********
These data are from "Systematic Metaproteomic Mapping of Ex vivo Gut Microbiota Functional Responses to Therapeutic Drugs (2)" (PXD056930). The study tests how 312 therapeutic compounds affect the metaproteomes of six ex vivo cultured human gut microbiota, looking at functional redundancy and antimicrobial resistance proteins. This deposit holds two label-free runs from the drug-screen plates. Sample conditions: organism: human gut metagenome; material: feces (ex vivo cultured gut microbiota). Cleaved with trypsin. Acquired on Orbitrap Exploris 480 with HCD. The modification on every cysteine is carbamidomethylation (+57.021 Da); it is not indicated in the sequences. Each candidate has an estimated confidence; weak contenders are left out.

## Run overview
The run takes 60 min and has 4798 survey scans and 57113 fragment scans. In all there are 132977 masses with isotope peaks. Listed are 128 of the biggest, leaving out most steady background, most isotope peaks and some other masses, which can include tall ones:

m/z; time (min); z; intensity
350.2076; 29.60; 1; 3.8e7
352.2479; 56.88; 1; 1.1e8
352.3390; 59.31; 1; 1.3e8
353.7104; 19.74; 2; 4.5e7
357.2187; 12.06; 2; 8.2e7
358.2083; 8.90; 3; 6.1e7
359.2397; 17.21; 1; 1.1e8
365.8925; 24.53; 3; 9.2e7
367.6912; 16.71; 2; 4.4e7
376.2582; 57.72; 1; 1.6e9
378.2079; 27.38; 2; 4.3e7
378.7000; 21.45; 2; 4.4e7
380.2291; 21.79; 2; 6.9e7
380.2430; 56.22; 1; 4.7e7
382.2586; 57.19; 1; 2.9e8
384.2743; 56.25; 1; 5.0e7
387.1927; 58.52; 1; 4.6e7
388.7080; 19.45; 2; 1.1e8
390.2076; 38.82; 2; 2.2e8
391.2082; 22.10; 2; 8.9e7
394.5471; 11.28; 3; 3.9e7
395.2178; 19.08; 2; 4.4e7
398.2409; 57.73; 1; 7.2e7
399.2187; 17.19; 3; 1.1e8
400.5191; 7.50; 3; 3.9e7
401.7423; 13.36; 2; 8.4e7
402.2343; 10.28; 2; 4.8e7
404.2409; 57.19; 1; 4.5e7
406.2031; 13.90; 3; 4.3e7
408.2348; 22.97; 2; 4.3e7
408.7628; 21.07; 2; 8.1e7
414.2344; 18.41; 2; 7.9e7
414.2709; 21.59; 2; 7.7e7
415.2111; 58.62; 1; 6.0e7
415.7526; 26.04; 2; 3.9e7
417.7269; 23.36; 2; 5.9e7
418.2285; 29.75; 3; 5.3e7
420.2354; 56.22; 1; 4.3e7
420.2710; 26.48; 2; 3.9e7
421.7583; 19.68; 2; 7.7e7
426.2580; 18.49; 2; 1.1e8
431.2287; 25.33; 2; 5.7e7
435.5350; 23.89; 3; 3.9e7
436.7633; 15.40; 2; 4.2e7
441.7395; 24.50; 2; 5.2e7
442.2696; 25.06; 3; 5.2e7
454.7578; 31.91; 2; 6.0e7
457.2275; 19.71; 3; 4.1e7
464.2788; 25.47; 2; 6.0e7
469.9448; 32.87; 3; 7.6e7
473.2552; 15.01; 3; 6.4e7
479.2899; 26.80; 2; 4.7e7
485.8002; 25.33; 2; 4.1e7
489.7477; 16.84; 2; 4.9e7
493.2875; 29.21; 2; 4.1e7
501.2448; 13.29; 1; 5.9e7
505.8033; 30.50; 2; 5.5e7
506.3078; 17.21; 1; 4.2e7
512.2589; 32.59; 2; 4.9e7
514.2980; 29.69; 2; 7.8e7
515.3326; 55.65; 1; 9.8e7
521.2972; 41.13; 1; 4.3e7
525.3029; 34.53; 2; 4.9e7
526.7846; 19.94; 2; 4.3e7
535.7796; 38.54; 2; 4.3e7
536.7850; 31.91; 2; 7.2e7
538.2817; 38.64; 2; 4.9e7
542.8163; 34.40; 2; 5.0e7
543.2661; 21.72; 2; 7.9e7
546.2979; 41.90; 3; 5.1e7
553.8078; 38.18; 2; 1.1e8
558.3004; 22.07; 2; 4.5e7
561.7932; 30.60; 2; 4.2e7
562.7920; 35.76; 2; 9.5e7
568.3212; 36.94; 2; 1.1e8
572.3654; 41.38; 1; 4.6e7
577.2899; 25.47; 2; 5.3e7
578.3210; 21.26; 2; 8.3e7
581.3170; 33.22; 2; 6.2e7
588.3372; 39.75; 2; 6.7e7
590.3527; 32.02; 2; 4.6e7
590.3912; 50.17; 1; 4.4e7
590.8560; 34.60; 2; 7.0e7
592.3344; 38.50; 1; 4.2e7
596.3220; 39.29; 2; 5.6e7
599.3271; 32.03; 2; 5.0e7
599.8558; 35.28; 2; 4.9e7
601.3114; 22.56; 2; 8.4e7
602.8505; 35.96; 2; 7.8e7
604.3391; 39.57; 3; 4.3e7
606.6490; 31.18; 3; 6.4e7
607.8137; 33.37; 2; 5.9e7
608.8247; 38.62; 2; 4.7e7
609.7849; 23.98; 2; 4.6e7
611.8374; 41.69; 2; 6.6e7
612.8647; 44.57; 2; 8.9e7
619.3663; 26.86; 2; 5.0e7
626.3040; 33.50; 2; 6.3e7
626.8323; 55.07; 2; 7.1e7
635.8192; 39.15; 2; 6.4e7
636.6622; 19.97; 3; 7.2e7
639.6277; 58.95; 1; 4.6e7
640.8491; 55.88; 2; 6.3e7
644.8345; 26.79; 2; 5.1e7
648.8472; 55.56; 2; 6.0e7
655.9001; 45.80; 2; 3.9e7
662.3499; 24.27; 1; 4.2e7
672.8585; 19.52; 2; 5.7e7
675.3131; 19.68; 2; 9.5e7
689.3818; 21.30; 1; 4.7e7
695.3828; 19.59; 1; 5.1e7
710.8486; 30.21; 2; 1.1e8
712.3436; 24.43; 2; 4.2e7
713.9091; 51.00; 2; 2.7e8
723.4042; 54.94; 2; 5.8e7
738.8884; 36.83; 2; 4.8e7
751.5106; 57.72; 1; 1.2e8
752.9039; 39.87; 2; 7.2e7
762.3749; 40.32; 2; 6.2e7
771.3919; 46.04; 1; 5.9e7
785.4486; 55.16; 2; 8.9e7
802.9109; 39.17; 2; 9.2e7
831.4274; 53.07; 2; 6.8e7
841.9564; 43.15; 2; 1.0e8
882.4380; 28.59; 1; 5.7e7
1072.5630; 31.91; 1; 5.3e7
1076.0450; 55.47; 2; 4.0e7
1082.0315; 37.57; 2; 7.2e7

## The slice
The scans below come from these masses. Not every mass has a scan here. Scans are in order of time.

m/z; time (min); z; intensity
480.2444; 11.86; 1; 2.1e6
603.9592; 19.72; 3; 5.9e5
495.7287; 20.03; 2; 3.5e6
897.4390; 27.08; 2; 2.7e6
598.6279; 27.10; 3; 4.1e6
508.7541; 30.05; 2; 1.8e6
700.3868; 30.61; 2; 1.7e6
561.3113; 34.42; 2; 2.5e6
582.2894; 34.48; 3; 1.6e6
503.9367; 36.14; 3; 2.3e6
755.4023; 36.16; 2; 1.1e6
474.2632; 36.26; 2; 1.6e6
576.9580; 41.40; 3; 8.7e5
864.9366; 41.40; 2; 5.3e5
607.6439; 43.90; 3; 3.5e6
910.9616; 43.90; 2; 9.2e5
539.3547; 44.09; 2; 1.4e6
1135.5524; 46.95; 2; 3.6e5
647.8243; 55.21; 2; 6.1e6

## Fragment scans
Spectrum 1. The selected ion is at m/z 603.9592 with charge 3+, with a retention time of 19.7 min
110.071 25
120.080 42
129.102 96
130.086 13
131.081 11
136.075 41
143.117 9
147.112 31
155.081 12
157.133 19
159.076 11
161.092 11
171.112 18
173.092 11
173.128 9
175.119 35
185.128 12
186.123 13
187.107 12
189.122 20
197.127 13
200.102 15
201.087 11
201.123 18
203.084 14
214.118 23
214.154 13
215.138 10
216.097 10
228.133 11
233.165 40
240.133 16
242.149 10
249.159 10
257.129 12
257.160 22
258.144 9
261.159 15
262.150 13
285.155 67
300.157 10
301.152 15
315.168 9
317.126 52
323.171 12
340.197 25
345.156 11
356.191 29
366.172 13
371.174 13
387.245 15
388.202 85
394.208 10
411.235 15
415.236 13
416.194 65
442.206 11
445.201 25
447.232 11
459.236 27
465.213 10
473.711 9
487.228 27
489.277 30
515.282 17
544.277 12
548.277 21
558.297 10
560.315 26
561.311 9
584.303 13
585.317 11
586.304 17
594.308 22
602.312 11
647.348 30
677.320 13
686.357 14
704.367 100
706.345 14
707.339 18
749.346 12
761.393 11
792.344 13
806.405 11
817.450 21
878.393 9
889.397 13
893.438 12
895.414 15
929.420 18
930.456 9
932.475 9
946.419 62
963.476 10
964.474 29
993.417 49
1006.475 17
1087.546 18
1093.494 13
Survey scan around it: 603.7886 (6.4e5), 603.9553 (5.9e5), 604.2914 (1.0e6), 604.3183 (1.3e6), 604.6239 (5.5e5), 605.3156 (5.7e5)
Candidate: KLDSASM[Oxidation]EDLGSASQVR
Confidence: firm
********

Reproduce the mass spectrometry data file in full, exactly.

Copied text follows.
These data are from "Systematic Metaproteomic Mapping of Ex vivo Gut Microbiota Functional Responses to Therapeutic Drugs (2)" (PXD056930). The study tests how 312 therapeutic compounds affect the metaproteomes of six ex vivo cultured human gut microbiota, looking at functional redundancy and antimicrobial resistance proteins. This deposit holds two label-free runs from the drug-screen plates. Sample conditions: organism: human gut metagenome; material: feces (ex vivo cultured gut microbiota). Cleaved with trypsin. Acquired on Orbitrap Exploris 480 with HCD. The modification on every cysteine is carbamidomethylation (+57.021 Da); it is not indicated in the sequences. Each candidate has an estimated confidence; weak contenders are left out.

## Run overview
The run takes 60 min and has 4798 survey scans and 57113 fragment scans. In all there are 132977 masses with isotope peaks. Listed are 128 of the biggest, leaving out most steady background, most isotope peaks and some other masses, which can include tall ones:

m/z; time (min); z; intensity
350.2076; 29.60; 1; 3.8e7
352.2479; 56.88; 1; 1.1e8
352.3390; 59.31; 1; 1.3e8
353.7104; 19.74; 2; 4.5e7
357.2187; 12.06; 2; 8.2e7
358.2083; 8.90; 3; 6.1e7
359.2397; 17.21; 1; 1.1e8
365.8925; 24.53; 3; 9.2e7
367.6912; 16.71; 2; 4.4e7
376.2582; 57.72; 1; 1.6e9
378.2079; 27.38; 2; 4.3e7
378.7000; 21.45; 2; 4.4e7
380.2291; 21.79; 2; 6.9e7
380.2430; 56.22; 1; 4.7e7
382.2586; 57.19; 1; 2.9e8
384.2743; 56.25; 1; 5.0e7
387.1927; 58.52; 1; 4.6e7
388.7080; 19.45; 2; 1.1e8
390.2076; 38.82; 2; 2.2e8
391.2082; 22.10; 2; 8.9e7
394.5471; 11.28; 3; 3.9e7
395.2178; 19.08; 2; 4.4e7
398.2409; 57.73; 1; 7.2e7
399.2187; 17.19; 3; 1.1e8
400.5191; 7.50; 3; 3.9e7
401.7423; 13.36; 2; 8.4e7
402.2343; 10.28; 2; 4.8e7
404.2409; 57.19; 1; 4.5e7
406.2031; 13.90; 3; 4.3e7
408.2348; 22.97; 2; 4.3e7
408.7628; 21.07; 2; 8.1e7
414.2344; 18.41; 2; 7.9e7
414.2709; 21.59; 2; 7.7e7
415.2111; 58.62; 1; 6.0e7
415.7526; 26.04; 2; 3.9e7
417.7269; 23.36; 2; 5.9e7
418.2285; 29.75; 3; 5.3e7
420.2354; 56.22; 1; 4.3e7
420.2710; 26.48; 2; 3.9e7
421.7583; 19.68; 2; 7.7e7
426.2580; 18.49; 2; 1.1e8
431.2287; 25.33; 2; 5.7e7
435.5350; 23.89; 3; 3.9e7
436.7633; 15.40; 2; 4.2e7
441.7395; 24.50; 2; 5.2e7
442.2696; 25.06; 3; 5.2e7
454.7578; 31.91; 2; 6.0e7
457.2275; 19.71; 3; 4.1e7
464.2788; 25.47; 2; 6.0e7
469.9448; 32.87; 3; 7.6e7
473.2552; 15.01; 3; 6.4e7
479.2899; 26.80; 2; 4.7e7
485.8002; 25.33; 2; 4.1e7
489.7477; 16.84; 2; 4.9e7
493.2875; 29.21; 2; 4.1e7
501.2448; 13.29; 1; 5.9e7
505.8033; 30.50; 2; 5.5e7
506.3078; 17.21; 1; 4.2e7
512.2589; 32.59; 2; 4.9e7
514.2980; 29.69; 2; 7.8e7
515.3326; 55.65; 1; 9.8e7
521.2972; 41.13; 1; 4.3e7
525.3029; 34.53; 2; 4.9e7
526.7846; 19.94; 2; 4.3e7
535.7796; 38.54; 2; 4.3e7
536.7850; 31.91; 2; 7.2e7
538.2817; 38.64; 2; 4.9e7
542.8163; 34.40; 2; 5.0e7
543.2661; 21.72; 2; 7.9e7
546.2979; 41.90; 3; 5.1e7
553.8078; 38.18; 2; 1.1e8
558.3004; 22.07; 2; 4.5e7
561.7932; 30.60; 2; 4.2e7
562.7920; 35.76; 2; 9.5e7
568.3212; 36.94; 2; 1.1e8
572.3654; 41.38; 1; 4.6e7
577.2899; 25.47; 2; 5.3e7
578.3210; 21.26; 2; 8.3e7
581.3170; 33.22; 2; 6.2e7
588.3372; 39.75; 2; 6.7e7
590.3527; 32.02; 2; 4.6e7
590.3912; 50.17; 1; 4.4e7
590.8560; 34.60; 2; 7.0e7
592.3344; 38.50; 1; 4.2e7
596.3220; 39.29; 2; 5.6e7
599.3271; 32.03; 2; 5.0e7
599.8558; 35.28; 2; 4.9e7
601.3114; 22.56; 2; 8.4e7
602.8505; 35.96; 2; 7.8e7
604.3391; 39.57; 3; 4.3e7
606.6490; 31.18; 3; 6.4e7
607.8137; 33.37; 2; 5.9e7
608.8247; 38.62; 2; 4.7e7
609.7849; 23.98; 2; 4.6e7
611.8374; 41.69; 2; 6.6e7
612.8647; 44.57; 2; 8.9e7
619.3663; 26.86; 2; 5.0e7
626.3040; 33.50; 2; 6.3e7
626.8323; 55.07; 2; 7.1e7
635.8192; 39.15; 2; 6.4e7
636.6622; 19.97; 3; 7.2e7
639.6277; 58.95; 1; 4.6e7
640.8491; 55.88; 2; 6.3e7
644.8345; 26.79; 2; 5.1e7
648.8472; 55.56; 2; 6.0e7
655.9001; 45.80; 2; 3.9e7
662.3499; 24.27; 1; 4.2e7
672.8585; 19.52; 2; 5.7e7
675.3131; 19.68; 2; 9.5e7
689.3818; 21.30; 1; 4.7e7
695.3828; 19.59; 1; 5.1e7
710.8486; 30.21; 2; 1.1e8
712.3436; 24.43; 2; 4.2e7
713.9091; 51.00; 2; 2.7e8
723.4042; 54.94; 2; 5.8e7
738.8884; 36.83; 2; 4.8e7
751.5106; 57.72; 1; 1.2e8
752.9039; 39.87; 2; 7.2e7
762.3749; 40.32; 2; 6.2e7
771.3919; 46.04; 1; 5.9e7
785.4486; 55.16; 2; 8.9e7
802.9109; 39.17; 2; 9.2e7
831.4274; 53.07; 2; 6.8e7
841.9564; 43.15; 2; 1.0e8
882.4380; 28.59; 1; 5.7e7
1072.5630; 31.91; 1; 5.3e7
1076.0450; 55.47; 2; 4.0e7
1082.0315; 37.57; 2; 7.2e7

## The slice
The scans below come from these masses. Not every mass has a scan here. Scans are in order of time.

m/z; time (min); z; intensity
480.2444; 11.86; 1; 2.1e6
603.9592; 19.72; 3; 5.9e5
495.7287; 20.03; 2; 3.5e6
897.4390; 27.08; 2; 2.7e6
598.6279; 27.10; 3; 4.1e6
508.7541; 30.05; 2; 1.8e6
700.3868; 30.61; 2; 1.7e6
561.3113; 34.42; 2; 2.5e6
582.2894; 34.48; 3; 1.6e6
503.9367; 36.14; 3; 2.3e6
755.4023; 36.16; 2; 1.1e6
474.2632; 36.26; 2; 1.6e6
576.9580; 41.40; 3; 8.7e5
864.9366; 41.40; 2; 5.3e5
607.6439; 43.90; 3; 3.5e6
910.9616; 43.90; 2; 9.2e5
539.3547; 44.09; 2; 1.4e6
1135.5524; 46.95; 2; 3.6e5
647.8243; 55.21; 2; 6.1e6

## Fragment scans
Spectrum 1. The selected ion is at m/z 603.9592 with charge 3+, with a retention time of 19.7 min
110.071 25
120.080 42
129.102 96
130.086 13
131.081 11
136.075 41
143.117 9
147.112 31
155.081 12
157.133 19
159.076 11
161.092 11
171.112 18
173.092 11
173.128 9
175.119 35
185.128 12
186.123 13
187.107 12
189.122 20
197.127 13
200.102 15
201.087 11
201.123 18
203.084 14
214.118 23
214.154 13
215.138 10
216.097 10
228.133 11
233.165 40
240.133 16
242.149 10
249.159 10
257.129 12
257.160 22
258.144 9
261.159 15
262.150 13
285.155 67
300.157 10
301.152 15
315.168 9
317.126 52
323.171 12
340.197 25
345.156 11
356.191 29
366.172 13
371.174 13
387.245 15
388.202 85
394.208 10
411.235 15
415.236 13
416.194 65
442.206 11
445.201 25
447.232 11
459.236 27
465.213 10
473.711 9
487.228 27
489.277 30
515.282 17
544.277 12
548.277 21
558.297 10
560.315 26
561.311 9
584.303 13
585.317 11
586.304 17
594.308 22
602.312 11
647.348 30
677.320 13
686.357 14
704.367 100
706.345 14
707.339 18
749.346 12
761.393 11
792.344 13
806.405 11
817.450 21
878.393 9
889.397 13
893.438 12
895.414 15
929.420 18
930.456 9
932.475 9
946.419 62
963.476 10
964.474 29
993.417 49
1006.475 17
1087.546 18
1093.494 13
Survey scan around it: 603.7886 (6.4e5), 603.9553 (5.9e5), 604.2914 (1.0e6), 604.3183 (1.3e6), 604.6239 (5.5e5), 605.3156 (5.7e5)
Candidate: KLDSASM[Oxidation]EDLGSASQVR
Confidence: firm